Far from being a simple trend, virtual-try-on (VTO) is rapidly developing in the e-commerce sector, where it has a significant role in increasing sales. This phenomenon can be observed in all fields, including eyewear. To prepare your purchase in-store or to make it directly online, this technology is becoming a standard that opticians must integrate into their website.
According to the annual survey of the Fevad (Federation of e-commerce and mail-order selling), the e-commerce market in France will exceed 100 billion euros in 2019, compared to 92 billion the previous year.
Another study conducted in 2018 by software publisher Oracle shows that by 2022, 8 out of 10 large companies planned to bring virtual into their customers experiences.
VTO is one of the most popular systems because it meets a significant consumer expectation, especially in the fashion field. A CSA Institut study carried out for Oney in 2016 showed that 61% of French people were already ready to try on clothing virtually using a silhouette that reflects their precise measurements.
The same applies to cosmetics: at the end of 2017, L'Oréal's Makeup Genius app, which allows you to test make-up in augmented reality on your face, already recorded more than 20 million downloads.
The VTO is becoming a permanent feature in the daily lives of Internet users and is now a prerequisite for any product purchase requiring a fitting. The purchase of glasses in the first place, whether they are for vision or sunglasses. For eyewear sites, virtual try-on must be integrated as fundamental to the purchasing process, whether it is completed online or in-store.
Virtual fitting, beyond the "wow" effect it brings, has a powerful impact on the e-retailers' business. This technology makes it possible to increase the number of transactions (up to 60% in the ready-to-wear sector) and reduce return rates by a third, with a reduction in transport and logistics costs. It is also a way to improve customer satisfaction and therefore increase loyalty.
Opticians should not neglect their presence on the web even if the purchase of glasses on the internet remains anecdotal in France. That fact will soon no longer be the case. In a global optical market estimated by the Euromonitor barometer at $127 billion in 2018, Internet sales now represent 8% (or $10 billion), compared to 5% in 2013 and 2% in 2008. Its proportion is expected to reach 10% in 2025 (and even 14% according to Essilor Group estimates).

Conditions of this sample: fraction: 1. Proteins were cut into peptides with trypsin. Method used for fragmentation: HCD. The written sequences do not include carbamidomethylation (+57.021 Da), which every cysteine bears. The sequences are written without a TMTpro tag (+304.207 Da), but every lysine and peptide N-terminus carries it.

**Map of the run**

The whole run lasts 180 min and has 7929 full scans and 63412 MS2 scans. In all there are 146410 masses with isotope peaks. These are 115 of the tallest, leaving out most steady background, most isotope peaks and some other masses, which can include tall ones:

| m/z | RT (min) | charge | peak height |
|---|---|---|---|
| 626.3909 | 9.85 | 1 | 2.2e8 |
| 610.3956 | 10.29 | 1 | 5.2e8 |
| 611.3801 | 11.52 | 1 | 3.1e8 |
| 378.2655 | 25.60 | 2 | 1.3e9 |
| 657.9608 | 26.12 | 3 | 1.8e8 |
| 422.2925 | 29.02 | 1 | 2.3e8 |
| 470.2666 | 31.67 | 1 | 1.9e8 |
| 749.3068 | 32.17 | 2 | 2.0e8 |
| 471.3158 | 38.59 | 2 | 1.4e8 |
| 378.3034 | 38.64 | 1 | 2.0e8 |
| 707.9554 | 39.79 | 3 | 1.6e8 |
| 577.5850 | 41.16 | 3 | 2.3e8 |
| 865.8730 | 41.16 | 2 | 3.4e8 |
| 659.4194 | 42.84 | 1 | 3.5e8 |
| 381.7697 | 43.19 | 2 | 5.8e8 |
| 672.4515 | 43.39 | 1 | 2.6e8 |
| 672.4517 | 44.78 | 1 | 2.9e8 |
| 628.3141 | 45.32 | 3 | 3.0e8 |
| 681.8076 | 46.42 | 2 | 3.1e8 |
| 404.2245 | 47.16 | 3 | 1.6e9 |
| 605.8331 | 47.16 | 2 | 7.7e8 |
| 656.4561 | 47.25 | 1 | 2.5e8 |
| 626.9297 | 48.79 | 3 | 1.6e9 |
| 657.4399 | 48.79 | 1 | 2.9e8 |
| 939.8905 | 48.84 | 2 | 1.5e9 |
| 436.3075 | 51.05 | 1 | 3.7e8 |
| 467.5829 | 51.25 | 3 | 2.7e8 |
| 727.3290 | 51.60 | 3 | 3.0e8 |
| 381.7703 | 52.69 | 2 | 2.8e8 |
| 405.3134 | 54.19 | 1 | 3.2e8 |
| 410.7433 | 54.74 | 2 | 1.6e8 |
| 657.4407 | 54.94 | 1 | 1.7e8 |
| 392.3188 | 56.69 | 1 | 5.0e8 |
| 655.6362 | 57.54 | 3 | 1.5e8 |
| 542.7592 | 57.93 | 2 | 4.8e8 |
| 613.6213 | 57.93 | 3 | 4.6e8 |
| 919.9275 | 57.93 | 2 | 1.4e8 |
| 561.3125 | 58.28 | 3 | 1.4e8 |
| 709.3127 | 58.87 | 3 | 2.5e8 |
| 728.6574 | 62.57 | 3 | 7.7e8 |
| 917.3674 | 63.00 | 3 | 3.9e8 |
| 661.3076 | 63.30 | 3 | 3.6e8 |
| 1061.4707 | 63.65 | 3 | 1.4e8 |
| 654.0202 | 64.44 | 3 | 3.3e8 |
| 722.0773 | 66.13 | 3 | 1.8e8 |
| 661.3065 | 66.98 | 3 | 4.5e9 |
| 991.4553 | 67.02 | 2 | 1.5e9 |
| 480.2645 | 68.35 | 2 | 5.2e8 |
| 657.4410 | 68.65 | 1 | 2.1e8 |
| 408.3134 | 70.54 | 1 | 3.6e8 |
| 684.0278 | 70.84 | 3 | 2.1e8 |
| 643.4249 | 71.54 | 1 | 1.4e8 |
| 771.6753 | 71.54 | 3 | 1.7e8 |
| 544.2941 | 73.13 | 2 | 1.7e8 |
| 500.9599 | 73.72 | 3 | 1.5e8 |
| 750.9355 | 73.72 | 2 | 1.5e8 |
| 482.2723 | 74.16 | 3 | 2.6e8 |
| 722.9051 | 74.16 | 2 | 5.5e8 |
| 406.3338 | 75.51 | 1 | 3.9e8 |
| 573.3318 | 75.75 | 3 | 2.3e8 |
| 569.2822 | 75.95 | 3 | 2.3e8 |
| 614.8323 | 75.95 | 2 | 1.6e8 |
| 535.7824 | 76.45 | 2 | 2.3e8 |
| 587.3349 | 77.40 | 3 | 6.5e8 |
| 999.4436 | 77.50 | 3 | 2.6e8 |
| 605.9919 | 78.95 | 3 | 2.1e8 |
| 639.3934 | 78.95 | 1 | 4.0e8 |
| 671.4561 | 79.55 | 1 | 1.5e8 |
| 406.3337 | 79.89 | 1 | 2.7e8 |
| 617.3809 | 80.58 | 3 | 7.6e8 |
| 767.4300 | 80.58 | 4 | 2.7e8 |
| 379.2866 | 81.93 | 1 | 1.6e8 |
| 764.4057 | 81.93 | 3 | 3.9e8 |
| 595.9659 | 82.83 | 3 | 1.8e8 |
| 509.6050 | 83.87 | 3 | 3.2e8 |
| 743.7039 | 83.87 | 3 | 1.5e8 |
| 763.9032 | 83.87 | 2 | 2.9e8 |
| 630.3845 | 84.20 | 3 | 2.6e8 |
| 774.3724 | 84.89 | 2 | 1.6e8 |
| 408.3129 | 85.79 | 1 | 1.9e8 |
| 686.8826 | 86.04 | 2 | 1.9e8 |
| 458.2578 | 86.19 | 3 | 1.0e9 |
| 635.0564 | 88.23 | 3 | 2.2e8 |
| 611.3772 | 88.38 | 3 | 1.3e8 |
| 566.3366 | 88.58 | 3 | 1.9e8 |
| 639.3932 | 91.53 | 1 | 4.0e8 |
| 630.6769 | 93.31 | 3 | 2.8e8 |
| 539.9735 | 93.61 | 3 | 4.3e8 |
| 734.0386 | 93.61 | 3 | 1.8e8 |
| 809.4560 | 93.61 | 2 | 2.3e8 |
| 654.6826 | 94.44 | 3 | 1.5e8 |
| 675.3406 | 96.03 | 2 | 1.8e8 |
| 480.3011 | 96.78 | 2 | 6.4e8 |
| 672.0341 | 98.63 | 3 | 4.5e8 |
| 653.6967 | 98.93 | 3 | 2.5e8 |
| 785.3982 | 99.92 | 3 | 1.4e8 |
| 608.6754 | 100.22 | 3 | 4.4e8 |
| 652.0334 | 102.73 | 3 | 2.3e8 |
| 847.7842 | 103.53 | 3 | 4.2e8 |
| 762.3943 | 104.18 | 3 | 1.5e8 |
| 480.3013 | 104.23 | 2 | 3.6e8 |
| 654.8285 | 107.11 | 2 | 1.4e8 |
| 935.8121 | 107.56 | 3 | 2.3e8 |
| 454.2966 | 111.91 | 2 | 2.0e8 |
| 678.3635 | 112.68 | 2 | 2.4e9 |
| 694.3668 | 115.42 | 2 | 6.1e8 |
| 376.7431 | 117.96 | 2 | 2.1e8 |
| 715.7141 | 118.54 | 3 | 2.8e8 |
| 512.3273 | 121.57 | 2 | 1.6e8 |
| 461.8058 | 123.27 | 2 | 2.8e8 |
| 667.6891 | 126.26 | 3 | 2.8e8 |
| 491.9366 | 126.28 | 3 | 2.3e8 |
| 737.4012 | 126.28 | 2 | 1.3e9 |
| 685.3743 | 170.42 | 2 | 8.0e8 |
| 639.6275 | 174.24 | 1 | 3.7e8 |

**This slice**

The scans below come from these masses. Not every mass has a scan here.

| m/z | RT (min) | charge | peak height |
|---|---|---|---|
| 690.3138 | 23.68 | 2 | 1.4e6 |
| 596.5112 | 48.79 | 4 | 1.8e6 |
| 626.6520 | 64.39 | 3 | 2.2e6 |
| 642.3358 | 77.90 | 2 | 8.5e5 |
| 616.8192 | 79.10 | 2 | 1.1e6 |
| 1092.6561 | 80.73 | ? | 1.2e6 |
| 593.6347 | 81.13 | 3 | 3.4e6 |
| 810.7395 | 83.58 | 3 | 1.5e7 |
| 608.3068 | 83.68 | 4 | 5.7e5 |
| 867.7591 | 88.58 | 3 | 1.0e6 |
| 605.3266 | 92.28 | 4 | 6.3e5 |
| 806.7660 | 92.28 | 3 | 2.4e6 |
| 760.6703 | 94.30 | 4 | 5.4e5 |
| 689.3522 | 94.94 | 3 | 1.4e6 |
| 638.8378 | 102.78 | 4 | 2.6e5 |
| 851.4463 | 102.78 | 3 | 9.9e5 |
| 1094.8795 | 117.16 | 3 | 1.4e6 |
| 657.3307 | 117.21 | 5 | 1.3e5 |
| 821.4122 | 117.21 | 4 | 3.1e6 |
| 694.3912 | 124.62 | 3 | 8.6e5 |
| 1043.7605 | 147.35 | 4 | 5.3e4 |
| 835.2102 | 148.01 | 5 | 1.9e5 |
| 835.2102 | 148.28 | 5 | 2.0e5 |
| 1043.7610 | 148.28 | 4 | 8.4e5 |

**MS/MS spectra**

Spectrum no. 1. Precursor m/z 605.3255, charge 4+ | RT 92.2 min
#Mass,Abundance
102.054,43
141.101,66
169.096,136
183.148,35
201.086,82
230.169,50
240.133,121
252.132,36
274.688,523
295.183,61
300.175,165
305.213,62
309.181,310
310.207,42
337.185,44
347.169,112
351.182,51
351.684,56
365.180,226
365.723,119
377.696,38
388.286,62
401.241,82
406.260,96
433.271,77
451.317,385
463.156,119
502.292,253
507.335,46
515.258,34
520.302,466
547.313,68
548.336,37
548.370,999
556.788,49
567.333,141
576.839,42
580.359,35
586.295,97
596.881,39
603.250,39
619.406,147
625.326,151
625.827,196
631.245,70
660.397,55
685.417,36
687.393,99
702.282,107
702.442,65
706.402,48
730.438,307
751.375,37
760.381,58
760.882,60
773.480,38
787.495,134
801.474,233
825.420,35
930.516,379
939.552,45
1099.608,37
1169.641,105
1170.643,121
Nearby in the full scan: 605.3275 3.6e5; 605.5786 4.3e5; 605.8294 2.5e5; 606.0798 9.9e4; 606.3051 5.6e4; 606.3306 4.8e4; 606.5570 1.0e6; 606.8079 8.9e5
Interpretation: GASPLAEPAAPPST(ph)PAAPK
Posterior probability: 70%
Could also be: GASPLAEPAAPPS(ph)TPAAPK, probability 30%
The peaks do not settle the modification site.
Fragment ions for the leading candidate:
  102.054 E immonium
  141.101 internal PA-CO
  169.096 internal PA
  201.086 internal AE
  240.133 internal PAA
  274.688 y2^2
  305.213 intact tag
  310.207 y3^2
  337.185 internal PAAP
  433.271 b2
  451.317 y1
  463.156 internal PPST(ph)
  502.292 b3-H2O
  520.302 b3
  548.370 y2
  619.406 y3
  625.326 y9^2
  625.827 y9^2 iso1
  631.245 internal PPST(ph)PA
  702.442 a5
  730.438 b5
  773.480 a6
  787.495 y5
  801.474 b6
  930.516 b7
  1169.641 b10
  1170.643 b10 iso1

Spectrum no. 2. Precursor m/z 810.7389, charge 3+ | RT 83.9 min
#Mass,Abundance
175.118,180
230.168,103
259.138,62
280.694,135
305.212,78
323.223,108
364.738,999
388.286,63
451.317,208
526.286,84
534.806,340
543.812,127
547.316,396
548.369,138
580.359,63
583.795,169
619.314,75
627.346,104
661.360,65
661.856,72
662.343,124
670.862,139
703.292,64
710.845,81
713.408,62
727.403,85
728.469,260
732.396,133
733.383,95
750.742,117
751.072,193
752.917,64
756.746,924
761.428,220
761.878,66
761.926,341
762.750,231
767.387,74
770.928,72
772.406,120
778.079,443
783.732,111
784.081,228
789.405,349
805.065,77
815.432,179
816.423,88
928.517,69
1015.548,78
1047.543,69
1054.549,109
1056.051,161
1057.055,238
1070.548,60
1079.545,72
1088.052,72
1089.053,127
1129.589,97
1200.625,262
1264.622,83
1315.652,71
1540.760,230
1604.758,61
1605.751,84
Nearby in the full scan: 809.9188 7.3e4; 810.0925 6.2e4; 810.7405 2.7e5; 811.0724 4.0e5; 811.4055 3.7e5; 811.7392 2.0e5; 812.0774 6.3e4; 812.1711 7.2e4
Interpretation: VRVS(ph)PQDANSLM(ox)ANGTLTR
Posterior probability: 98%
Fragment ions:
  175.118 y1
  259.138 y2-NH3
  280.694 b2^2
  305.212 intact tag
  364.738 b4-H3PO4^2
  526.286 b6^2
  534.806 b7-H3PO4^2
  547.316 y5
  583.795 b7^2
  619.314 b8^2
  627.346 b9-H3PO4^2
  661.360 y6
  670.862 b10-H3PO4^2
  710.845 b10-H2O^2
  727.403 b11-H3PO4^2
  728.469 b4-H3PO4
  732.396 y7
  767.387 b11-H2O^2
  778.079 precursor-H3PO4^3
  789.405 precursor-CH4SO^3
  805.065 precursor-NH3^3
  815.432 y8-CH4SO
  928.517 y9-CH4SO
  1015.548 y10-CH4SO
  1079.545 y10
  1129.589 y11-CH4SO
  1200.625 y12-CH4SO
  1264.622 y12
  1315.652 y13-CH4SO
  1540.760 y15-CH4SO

In France, the QualiQuanti survey conducted in 2018 for the Supercent power plant among 1,000 wearers shows that 4% of them have already bought eyeglasses or sunglasses on the web, but this figure rises to 14% for those under 30 years of age, 9% for upper class and 10% for Francilians! For these Internet users, the VTO is an essential prerequisite for the successful purchase of glasses online.
According to a survey conducted by BVA, 8 out of 10 French people get information online before buying. This practice, called ROPO (Research Online, Purchase Offline), is mainly used for health and fashion products to which can be assimilated eyeglasses and sunglasses.
Thus, for the majority of French people who prefer to acquire their equipment in-store to benefit from the optician's expertise in face style and visual acuity, the Internet has become an essential tool for preparing for the purchase.
The Internet is a way to choose a store, discover its offer, but also try virtually, from home, a certain number of frames and pre-select them to save time in-store.
A study carried out by Optic 2000 in 2017 shows that online try-on is the second main expectation of Internet users when it comes to glasses purchase (a third of wearers). The price simulation remains the first one.
It should be noted that complementary health insurance, which has become a full-fledged prescriber in optics (a quarter of insured persons are recommended an optician by their mutual insurance company), has perfectly assimilated the essential nature of drive-to-store and VTO in eyewear. During their last calls for tenders, the Santéclair and Kalixia healthcare networks decided to award a significant number of points to candidate opticians with a website integrating virtual fitting into their frames catalog.